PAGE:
Updated: Mar 14, 2021
In recent times, as a human race, we have witnessed so much of technical advancement; one of the things that has taken a serious hit is our relationships. Earlier we had fewer and slower modes of communication but still had better connection with people. In stark contrast, now we have a wide variety of instant communication channels covering the whole globe, but we find it really hard to connect heart to heart. One of the things that this observation points to is that although progress is making our lives comfortable on a physical plane but is a bit skewed in nature and is not able to fully catch up on all the other dimensions of life especially emotional planes. Human beings are a fine balance of physical, mental and emotional dimensions; anything that causes imbalance in one of the three aspects is bound to create troubled personalities.
So the solution to this problem would be something that brings in harmony to the three planes of human existence. To the best of my knowledge and understanding, only yogic philosophy gives a complete solution to the problem that is highlighted above. The very purpose of yoga is to unite the different layers of human existence into one coherent balanced experience.
As we delve deeper into the yogic philosophy and its applications in real life scenarios along with practicing the various tools and techniques as laid down in the classical texts of yoga, we start to know our true self and that is where everything else starts to fall in place. Our mental image of ourselves or our identity is the force that steers our thought process and subsequently our actions in a particular direction. The larger our identification is, the more selfless our actions and intentions will be; the narrower our identification is, the more self centered or selfish they will be. It is this width that determines how our participation in a relationship will be. So one of the ways how yoga helps in developing healthy relationships is by widening this self image perception or ego.
Today, expectations have become the key measurable indicators on which people constantly judge and rank each other in a relationship. More often than not, people either find others falling short of their expectation levels or the bar of expectations keeps rising high all the time. A person, who is on the path of inculcating the yogic value system in his life, becomes slowly aware of the fallacies of the ego and mind and keeps the expectations at a working minimum level.
Yama and Niyama are manuals that prescribe the personal and social behavioral norms of a person which go a long way in improving the relationships.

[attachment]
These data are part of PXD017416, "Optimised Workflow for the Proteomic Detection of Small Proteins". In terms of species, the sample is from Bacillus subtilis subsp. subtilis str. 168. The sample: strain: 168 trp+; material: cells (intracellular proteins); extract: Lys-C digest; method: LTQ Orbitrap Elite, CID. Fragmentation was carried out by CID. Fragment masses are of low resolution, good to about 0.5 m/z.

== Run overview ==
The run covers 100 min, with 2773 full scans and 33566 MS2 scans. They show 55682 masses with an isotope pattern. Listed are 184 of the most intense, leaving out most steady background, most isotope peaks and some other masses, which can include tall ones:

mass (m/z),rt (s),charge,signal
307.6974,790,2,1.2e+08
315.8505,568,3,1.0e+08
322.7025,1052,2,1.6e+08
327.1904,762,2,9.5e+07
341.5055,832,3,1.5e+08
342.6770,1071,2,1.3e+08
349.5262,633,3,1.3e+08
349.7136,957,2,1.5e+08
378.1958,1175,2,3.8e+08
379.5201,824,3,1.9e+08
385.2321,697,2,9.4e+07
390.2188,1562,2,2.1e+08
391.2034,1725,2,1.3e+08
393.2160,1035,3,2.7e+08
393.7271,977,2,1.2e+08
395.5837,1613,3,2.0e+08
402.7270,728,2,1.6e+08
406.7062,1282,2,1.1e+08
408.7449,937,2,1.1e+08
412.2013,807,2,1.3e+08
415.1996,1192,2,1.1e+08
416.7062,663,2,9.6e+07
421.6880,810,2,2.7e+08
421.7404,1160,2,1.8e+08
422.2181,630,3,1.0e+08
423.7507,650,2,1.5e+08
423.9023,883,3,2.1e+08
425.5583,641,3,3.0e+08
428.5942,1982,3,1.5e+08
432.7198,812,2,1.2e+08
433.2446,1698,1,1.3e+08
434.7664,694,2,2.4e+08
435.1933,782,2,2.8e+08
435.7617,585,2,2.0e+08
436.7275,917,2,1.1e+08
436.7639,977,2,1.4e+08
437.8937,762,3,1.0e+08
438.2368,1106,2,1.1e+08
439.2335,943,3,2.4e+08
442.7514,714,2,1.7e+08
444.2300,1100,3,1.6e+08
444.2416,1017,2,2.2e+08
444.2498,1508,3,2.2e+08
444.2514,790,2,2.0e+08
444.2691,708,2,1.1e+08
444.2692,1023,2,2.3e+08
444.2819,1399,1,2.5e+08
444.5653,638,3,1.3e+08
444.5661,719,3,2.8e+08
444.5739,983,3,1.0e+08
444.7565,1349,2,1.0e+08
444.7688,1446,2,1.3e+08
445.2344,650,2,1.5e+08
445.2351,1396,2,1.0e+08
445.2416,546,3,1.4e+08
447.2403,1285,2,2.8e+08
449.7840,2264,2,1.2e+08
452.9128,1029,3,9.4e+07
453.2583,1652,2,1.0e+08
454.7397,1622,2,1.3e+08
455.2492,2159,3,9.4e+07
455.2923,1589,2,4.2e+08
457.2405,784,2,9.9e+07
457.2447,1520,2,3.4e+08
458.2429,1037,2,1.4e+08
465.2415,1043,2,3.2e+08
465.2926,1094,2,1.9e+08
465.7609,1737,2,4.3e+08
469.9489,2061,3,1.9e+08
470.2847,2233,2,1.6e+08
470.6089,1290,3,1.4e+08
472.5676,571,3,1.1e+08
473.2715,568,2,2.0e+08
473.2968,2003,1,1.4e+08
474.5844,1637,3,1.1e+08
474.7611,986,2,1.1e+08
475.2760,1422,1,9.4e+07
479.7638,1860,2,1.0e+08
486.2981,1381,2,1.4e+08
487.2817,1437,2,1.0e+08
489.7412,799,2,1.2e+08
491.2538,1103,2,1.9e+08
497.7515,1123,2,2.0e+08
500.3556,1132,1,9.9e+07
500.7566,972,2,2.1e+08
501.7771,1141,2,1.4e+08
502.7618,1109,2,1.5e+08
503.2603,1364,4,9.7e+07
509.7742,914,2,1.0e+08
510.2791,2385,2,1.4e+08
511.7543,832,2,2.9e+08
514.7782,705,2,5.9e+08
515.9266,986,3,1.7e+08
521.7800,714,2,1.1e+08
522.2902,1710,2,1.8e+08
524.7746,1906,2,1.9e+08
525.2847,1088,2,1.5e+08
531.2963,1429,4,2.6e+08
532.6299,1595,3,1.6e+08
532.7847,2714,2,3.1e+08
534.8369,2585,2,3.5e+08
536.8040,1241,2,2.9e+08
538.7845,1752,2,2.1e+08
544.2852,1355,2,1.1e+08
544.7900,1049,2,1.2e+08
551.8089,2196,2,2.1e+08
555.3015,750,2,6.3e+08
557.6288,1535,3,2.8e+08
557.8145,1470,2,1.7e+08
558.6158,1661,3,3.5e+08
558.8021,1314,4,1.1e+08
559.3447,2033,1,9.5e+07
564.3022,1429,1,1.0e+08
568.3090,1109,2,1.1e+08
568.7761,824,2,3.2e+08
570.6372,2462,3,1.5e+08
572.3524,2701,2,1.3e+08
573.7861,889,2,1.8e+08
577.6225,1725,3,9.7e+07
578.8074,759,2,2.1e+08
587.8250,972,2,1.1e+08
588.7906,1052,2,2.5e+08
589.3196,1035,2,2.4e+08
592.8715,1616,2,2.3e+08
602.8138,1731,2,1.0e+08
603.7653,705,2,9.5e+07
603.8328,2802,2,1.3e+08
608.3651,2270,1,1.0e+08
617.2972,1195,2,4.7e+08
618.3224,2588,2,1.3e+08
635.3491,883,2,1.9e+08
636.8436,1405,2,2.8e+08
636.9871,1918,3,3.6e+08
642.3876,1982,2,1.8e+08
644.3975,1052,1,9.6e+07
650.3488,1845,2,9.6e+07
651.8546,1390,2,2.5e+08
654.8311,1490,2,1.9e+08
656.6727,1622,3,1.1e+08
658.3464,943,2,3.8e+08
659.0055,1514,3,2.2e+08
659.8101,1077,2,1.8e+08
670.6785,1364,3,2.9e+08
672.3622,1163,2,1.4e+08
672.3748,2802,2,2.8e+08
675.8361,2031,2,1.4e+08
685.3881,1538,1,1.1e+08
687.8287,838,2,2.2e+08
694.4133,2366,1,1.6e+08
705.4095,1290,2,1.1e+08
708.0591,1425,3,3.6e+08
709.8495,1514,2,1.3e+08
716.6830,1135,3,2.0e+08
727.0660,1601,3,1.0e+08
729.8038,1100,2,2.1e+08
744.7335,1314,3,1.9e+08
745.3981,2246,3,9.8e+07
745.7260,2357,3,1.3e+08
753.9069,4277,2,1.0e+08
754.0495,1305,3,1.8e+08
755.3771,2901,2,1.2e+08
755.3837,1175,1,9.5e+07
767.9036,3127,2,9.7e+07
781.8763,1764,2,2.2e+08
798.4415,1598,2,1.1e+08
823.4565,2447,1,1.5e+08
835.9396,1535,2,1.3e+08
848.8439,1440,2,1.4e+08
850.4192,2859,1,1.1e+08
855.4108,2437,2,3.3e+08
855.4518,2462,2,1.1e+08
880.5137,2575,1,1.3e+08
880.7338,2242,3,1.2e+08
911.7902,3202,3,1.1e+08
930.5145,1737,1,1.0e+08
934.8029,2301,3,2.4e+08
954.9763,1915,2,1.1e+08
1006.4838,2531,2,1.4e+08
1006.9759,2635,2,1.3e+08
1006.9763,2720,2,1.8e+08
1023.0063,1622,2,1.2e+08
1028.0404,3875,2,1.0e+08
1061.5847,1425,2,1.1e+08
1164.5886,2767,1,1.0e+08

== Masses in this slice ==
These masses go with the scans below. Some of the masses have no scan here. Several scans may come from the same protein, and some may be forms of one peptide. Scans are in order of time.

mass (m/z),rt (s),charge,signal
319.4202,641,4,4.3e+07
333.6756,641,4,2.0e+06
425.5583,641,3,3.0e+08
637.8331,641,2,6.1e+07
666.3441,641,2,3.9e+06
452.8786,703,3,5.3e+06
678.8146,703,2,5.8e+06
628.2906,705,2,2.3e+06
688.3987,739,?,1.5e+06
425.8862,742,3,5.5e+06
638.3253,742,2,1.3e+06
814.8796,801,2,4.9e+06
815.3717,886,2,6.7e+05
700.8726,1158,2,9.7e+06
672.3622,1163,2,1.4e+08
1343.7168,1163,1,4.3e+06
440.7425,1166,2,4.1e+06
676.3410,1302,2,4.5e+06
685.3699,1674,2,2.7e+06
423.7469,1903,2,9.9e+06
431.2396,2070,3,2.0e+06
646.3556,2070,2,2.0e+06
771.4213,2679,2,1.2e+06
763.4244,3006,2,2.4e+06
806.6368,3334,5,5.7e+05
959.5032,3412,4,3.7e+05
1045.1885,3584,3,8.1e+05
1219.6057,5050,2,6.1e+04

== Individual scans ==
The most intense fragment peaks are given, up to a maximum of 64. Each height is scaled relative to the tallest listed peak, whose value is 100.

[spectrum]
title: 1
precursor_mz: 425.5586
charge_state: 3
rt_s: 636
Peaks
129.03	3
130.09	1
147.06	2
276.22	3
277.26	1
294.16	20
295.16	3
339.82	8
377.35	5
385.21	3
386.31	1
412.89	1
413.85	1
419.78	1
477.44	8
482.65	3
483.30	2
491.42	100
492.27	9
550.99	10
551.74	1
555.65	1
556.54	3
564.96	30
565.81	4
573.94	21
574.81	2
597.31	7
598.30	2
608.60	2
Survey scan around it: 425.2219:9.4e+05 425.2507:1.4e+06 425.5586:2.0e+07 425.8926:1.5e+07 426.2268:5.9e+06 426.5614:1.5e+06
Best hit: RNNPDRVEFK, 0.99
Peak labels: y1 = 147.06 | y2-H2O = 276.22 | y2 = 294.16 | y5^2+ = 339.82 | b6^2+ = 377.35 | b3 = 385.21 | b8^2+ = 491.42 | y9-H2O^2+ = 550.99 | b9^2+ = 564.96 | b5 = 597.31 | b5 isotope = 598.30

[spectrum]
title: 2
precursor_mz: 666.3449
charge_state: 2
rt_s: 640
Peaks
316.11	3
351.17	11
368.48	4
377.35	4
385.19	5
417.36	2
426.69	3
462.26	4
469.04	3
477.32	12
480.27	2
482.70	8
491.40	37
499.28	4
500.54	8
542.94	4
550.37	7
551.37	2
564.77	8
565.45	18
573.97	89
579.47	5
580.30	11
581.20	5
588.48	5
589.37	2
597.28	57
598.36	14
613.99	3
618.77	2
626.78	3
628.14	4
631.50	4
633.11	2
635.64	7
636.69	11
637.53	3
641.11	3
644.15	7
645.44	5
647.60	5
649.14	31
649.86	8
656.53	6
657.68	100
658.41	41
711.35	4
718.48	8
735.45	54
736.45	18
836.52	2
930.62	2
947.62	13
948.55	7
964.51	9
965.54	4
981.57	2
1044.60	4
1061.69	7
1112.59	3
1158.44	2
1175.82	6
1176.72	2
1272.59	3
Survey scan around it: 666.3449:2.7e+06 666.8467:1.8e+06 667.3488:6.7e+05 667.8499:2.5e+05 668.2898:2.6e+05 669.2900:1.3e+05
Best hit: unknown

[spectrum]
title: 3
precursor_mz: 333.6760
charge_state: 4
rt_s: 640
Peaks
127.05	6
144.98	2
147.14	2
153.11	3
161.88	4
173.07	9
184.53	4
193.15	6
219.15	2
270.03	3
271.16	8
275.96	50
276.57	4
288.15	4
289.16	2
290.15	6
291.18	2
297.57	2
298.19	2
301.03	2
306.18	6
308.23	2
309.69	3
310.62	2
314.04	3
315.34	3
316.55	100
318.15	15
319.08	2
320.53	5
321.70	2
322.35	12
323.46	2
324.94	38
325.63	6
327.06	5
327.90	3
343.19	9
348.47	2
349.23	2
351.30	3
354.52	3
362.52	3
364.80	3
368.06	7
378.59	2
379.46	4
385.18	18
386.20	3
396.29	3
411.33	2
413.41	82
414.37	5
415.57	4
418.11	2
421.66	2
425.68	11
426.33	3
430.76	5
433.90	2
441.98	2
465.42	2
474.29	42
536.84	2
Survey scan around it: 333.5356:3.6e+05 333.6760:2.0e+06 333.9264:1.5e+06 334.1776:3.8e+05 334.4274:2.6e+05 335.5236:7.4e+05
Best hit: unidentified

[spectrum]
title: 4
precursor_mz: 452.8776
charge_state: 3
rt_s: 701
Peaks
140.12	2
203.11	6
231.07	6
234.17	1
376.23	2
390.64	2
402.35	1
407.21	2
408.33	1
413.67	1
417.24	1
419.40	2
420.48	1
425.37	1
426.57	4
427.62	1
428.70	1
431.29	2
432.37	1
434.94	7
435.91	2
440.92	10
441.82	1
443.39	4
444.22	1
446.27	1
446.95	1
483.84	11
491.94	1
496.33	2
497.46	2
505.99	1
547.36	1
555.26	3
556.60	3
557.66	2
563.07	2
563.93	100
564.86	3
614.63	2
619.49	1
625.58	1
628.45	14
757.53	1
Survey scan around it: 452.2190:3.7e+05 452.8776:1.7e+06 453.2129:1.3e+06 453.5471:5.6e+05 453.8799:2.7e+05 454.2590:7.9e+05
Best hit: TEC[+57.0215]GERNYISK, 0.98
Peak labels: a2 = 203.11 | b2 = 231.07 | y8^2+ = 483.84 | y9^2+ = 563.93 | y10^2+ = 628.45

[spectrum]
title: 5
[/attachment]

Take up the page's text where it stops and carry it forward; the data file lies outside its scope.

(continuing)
Ahimsa involves non-violence in thoughts, words, actions.
Satya involves being truthful in letter and spirit and not just refraining from lying.
Asteya in a relationship would mean not taking what we haven’t received or earned.
Brahmacharya comes to be associated with just sexual abstinence but can be broadly understood as non-indulgence and practicing self-awareness and self-regulation.
Aparigraha in relationships would come to mean non-attachment and keeping a realistic view of the transient world.
Santosh would mean having minimum expectations from others and be content with whatever circumstances come in life.
Tapa is one of the most important Niyama which helps to absorb and smoothen out any friction which may arise in a relationship silently and not act in a reactionary mode to further aggravate an issue.
Swadhyay is the study of one’s own behavior in light of all the yogic principles that we study as part of reading good literature. It gives us an opportunity to contemplate and reflect on our behavior with others and make any corrections in future if required.
Ishwar Pranidhan would mean surrendering to the divine will and unconditional acceptance of the circumstances we are presented with in life. This would help us to reconcile with any situations that are beyond our sphere of control and influence.
Connecting the body and breath has a very impactful healing effect which enables us to connect easily with our inner world. Meditation has a calming effect on the mind and makes us more mature in handling difficult life situations with ease by becoming an observer rather than getting involved in the turbulent emotions. Better connection to Self and having a higher purpose in life are benefits which directly impact the quality of relationships that we are into.
Hence we see how yoga as a practice and as a philosophy of life helps us to improve upon how we react and respond to situations in life and positively impacts our relationships.